The news that Robert Lepage’s production, Kanata, which explores the relationship between Indigenous and non-Indigenous people, was cancelled this week, caught everyone in Quebec by surprise. According to Lepage, some of the show’s North-American co-producers decided to back out because it was mired in a cultural appropriation controversy. A statement issued by Ex Machina, the director's production company, explained that "without their financial support, we are unable to finish creating Kanata with Théâtre du Soleil. Therefore, we are putting an end to the project.”

In a moment of SLĀV deja-vu, Quebec pundits and politicians rushed to voice their displeasure and anger at the cancellation — many crying censorship and an attack on artistic freedom of expression, once again.

This flurry of outrage flowed out into social media even though it was external and mostly financial factors that were responsible for the production's fate, not government intervention.

Lepage admitted a “judgment error” in the way Kanata was developed, but he unfortunately didn’t do anything concrete to rectify his mistake and appease the people he offended. Even when, in 2016, the Canada Council for the Arts refused to fund the production because of the lack of Indigenous involvement, he still didn't make any changes. He chose, instead, to insist on his right to “creative freedom.” By all appearances, the decision to cancel the production was only made after financial backing was cut off. While I don't think Lepage is racist or malicious, his continued tone deafness displays arrogance and hubris, and this unfortunate turn of events seems to validate Indigenous concerns that Lepage still hasn't figured out that what he did was so offensive.

Lepage has said he won't be commenting further on the cancellation of his show.

A denial of Indigenous culture and retelling of history

Nakuset, the Executive Director of the Montreal Native Women’s Shelter, was one of the people who signed a letter in opposition to the production. Interviewed before Kanata was cancelled, she was clear about why she objected to it.

“We were shoved on to reservations, forced to sign treaties we barely understood, and we weren’t even allowed to leave the reservation unless we had a pass,” she explains. “People don’t know that when they built the first residential school, parents would go to jail if they didn’t give up their children. That’s almost 200 years of forced residential schools where we lost our language, our culture, our way of life. That has been happening to our people since the beginning of contact. Now we are getting to a place where we’re relearning our culture, our dances, our songs, our languages, and Lepage decides that he’s going to present our history, and he doesn’t even consult us?”

Nakuset worries that a lack of consultation will only produce troubling inaccuracies that will perpetuate stereotypes. “When Lepage doesn’t consult, that means he’s going to do his own version of what he thinks the (Indigenous) reality is, and that’s a huge problem. How is he getting his facts right?”

Like most of the project's critics, Nakuset didn’t necessarily want its cancellation, but hoped she could participate and help improve it. She bitterly cites decades-long examples of Hollywood portraying the Indigenous as either wise, glorified heroes or villains — and almost always by non-Indigenous actors.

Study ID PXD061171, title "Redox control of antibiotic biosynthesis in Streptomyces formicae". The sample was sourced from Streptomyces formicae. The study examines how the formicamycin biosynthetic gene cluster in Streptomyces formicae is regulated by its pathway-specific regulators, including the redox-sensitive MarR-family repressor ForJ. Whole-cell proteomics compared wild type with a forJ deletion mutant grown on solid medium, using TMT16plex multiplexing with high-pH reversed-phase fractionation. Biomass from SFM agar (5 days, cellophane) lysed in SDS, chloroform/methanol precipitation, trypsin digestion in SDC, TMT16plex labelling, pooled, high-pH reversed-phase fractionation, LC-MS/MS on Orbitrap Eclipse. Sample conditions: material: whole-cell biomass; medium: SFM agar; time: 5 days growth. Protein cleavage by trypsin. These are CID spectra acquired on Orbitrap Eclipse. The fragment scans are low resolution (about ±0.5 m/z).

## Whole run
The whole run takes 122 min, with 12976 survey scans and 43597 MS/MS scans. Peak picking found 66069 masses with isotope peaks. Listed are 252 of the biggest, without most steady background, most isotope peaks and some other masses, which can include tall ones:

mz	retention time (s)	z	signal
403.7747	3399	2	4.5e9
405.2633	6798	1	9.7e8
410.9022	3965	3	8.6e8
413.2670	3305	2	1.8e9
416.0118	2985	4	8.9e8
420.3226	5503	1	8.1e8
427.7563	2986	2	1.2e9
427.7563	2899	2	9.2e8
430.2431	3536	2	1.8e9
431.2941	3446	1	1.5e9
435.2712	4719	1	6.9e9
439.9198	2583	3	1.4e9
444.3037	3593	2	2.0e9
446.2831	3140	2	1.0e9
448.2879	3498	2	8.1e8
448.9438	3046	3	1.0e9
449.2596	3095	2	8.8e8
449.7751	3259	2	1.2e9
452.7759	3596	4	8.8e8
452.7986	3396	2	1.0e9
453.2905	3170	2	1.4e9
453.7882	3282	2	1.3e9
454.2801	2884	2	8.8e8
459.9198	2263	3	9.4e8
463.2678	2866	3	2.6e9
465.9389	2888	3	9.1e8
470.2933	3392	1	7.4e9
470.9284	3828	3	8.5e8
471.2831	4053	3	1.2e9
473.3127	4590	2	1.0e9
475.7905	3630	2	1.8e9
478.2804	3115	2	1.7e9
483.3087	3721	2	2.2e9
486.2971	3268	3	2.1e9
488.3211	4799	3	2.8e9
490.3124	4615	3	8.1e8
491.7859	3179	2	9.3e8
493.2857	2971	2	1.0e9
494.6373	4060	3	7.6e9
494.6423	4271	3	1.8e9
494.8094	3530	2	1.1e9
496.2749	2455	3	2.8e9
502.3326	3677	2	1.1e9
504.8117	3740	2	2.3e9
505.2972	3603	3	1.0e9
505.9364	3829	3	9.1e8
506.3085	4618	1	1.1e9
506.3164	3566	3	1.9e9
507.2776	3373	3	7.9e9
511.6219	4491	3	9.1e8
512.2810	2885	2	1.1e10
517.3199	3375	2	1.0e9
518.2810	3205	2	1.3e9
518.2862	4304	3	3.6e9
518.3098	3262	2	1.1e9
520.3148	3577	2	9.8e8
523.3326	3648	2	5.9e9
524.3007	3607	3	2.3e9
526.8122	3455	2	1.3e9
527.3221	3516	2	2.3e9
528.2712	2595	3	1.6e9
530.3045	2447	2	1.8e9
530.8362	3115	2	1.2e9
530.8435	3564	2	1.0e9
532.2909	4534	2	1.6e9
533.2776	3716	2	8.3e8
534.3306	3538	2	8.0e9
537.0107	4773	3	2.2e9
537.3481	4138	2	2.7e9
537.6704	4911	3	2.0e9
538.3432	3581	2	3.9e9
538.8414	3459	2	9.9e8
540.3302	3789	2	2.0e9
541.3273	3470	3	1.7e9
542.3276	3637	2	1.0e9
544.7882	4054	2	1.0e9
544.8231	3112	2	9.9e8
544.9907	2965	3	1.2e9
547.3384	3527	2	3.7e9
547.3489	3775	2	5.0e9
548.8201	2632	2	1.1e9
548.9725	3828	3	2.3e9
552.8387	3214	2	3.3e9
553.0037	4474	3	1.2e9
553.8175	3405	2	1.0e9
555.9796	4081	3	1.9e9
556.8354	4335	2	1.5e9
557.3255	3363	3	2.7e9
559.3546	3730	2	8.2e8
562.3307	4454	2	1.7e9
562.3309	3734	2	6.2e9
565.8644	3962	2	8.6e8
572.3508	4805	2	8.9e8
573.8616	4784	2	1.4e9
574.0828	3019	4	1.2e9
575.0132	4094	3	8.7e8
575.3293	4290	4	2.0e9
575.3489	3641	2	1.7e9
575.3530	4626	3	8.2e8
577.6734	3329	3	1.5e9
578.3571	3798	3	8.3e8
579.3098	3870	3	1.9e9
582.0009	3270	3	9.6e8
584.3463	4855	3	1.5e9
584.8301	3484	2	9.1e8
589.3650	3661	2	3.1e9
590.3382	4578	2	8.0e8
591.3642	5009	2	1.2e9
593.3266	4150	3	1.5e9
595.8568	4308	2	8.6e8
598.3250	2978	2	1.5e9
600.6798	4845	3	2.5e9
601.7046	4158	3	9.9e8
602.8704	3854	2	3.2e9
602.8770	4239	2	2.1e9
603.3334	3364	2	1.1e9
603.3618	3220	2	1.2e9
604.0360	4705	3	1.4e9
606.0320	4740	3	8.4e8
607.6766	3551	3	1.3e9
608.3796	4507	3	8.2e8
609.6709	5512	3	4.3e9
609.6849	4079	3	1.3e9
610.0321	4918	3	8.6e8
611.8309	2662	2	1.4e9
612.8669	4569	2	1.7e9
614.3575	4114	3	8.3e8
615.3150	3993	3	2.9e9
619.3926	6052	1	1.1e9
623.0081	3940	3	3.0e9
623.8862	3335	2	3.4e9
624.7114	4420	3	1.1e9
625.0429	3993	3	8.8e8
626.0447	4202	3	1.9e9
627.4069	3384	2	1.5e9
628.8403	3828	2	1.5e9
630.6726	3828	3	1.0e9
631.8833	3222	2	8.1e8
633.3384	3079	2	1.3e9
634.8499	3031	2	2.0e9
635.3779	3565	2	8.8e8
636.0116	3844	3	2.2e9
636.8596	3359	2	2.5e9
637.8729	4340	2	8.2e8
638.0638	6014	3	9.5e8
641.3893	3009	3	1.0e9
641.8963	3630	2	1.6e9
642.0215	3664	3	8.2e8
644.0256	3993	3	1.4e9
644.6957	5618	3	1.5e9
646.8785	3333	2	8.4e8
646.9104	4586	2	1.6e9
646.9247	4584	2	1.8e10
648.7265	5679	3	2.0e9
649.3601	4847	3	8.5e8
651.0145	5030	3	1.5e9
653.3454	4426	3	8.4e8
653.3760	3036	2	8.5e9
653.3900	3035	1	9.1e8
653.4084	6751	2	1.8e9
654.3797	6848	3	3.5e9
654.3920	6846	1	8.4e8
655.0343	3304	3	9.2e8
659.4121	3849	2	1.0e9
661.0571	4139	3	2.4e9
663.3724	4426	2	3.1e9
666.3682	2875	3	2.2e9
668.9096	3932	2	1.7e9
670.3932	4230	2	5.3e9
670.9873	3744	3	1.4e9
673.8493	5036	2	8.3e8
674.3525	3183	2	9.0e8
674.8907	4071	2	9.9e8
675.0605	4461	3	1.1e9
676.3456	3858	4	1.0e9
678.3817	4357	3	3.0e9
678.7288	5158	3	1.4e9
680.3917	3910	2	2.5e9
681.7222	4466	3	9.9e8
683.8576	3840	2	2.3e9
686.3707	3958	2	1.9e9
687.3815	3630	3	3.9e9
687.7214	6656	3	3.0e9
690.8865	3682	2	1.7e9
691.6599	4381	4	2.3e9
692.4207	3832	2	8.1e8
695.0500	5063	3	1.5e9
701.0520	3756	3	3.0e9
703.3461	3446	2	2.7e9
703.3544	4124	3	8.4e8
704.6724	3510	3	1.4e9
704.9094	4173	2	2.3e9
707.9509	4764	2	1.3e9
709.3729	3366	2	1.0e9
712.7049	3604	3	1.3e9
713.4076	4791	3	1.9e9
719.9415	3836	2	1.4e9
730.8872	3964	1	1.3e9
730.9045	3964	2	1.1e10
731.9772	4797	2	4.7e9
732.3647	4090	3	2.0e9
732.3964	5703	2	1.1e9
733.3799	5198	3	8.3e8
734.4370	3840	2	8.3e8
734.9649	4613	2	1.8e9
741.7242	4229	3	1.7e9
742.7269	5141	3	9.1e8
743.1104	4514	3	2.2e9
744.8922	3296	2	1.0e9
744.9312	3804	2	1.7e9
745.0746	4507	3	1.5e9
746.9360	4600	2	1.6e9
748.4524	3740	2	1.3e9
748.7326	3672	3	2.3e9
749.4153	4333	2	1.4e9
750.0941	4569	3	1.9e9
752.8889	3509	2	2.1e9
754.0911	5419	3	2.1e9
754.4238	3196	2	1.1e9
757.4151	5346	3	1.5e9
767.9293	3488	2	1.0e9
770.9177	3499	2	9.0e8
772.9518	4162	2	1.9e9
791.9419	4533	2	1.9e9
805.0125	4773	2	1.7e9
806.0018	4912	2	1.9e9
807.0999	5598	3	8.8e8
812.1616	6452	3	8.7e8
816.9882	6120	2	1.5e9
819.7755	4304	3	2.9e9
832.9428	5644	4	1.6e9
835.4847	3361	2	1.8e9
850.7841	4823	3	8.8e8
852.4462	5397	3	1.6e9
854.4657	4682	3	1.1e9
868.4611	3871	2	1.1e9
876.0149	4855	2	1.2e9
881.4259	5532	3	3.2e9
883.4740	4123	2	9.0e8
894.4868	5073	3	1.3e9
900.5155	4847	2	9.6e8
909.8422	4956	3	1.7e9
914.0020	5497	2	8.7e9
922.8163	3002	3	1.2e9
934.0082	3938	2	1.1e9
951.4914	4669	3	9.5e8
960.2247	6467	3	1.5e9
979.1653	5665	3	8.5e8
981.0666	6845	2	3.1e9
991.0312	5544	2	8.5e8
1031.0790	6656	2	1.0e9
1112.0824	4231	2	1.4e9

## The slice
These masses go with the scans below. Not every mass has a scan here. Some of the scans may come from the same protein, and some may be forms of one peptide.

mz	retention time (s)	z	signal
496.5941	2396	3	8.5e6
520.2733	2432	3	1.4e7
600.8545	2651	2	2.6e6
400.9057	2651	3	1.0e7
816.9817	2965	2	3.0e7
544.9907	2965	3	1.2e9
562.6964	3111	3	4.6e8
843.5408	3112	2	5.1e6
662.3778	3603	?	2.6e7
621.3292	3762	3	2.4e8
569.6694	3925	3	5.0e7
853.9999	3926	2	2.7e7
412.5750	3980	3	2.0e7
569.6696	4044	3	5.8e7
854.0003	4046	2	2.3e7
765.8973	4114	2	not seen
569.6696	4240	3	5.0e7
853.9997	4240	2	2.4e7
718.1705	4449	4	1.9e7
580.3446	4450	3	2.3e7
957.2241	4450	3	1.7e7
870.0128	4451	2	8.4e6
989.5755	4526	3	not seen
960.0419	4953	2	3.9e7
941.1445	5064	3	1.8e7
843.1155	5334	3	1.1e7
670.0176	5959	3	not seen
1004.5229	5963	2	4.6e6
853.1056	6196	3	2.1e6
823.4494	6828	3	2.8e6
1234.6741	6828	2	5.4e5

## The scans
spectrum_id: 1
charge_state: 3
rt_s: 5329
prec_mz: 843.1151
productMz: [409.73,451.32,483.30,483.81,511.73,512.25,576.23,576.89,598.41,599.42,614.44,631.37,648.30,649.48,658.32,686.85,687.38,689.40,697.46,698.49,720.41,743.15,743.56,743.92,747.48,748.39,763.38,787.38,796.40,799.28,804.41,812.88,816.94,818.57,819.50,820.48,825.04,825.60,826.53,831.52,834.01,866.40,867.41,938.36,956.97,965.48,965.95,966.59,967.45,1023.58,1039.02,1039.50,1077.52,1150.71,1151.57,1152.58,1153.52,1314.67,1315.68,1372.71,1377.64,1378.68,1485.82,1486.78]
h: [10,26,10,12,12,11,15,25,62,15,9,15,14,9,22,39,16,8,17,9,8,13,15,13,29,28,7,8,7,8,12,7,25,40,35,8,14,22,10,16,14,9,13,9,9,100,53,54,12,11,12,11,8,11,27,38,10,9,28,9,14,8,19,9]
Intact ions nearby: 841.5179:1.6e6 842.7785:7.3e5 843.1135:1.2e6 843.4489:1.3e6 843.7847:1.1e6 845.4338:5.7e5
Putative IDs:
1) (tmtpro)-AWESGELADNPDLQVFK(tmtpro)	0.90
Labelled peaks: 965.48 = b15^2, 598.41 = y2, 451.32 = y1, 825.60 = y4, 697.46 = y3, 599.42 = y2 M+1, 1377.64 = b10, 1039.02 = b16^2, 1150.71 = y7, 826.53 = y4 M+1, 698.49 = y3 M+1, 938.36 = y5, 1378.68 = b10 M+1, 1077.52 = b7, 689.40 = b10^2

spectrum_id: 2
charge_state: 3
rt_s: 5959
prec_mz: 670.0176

“Lepage had an opportunity to actually learn about the culture…” she trails off. “What I would have loved is if he had hired a cultural consultant that was with him on set for the duration of the production. […] The costume the woman is wearing in the production is so cheap it looks like a Halloween costume,” she laughs. “It doesn’t even represent any particular nation. He’s presenting some sort of pan-Indian look, and that is damaging to Indigenous people and it’s damaging to the people who are watching because they think it’s an accurate depiction of us when it’s not.”

Steve Bonspiel, editor and publisher of The Eastern Door in Kahnawake, is also baffled by Lepage’s unwillingness to be open to change and collaboration when taking on someone else's history.

“We as Indigenous people have a voice,” he says. “One that Lepage needs to learn from and never dismiss. You cannot, no matter how educated you think you are, tell our stories without us. That is just not possible. You need us to provide the context, the pain, the suffering, the texture. Without that you’re left with a vapid production that continues to perpetuate stereotypes and ignores our very existence today.”

Canadian playwright, actor, film director and stage director Robert Lepage, of Quebec City, speaks to reporters at the National Arts Centre in Ottawa on November 10, 2010. THE CANADIAN PRESS/Sean Kilpatrick

Bonspiel shuts down accusations of censorship quickly.

“Artistic license is one thing,” he says, “but continuing to steal what little we have left; to limit our voices and to shut us out; to treat us like we are part of history only: that has to stop!”

Despite the misconception that all critics of SLĀV and Kanata wanted to do was angrily shut down those productions, hellbent on revenge and retaliation, the truth is that these groups made repeated attempts to engage and seek a compromise. They didn’t want them shut down; they wanted them improved. It was in this spirit of reconciliation and collaboration that the group that wrote the letter met with Lepage for six entire hours.

“We were offering Lepage so many points of views, so many ways to include us and he basically said, ‘No, thanks.’ I think I can do a better job,’” says Nakuset. “I don’t understand why he’s now saying that he made an error of judgment. If you admit that you made an error in judgment than you fix it,” she continues. But despite sitting down with them, Lepage wouldn’t budge.

“That’s why I left the meeting in frustration,” Nakuset confides. “I thought he was set in his ways and I didn’t want to give him anymore of my energy, since I could clearly see I wasn’t getting through to him and no one else was getting through to him either.”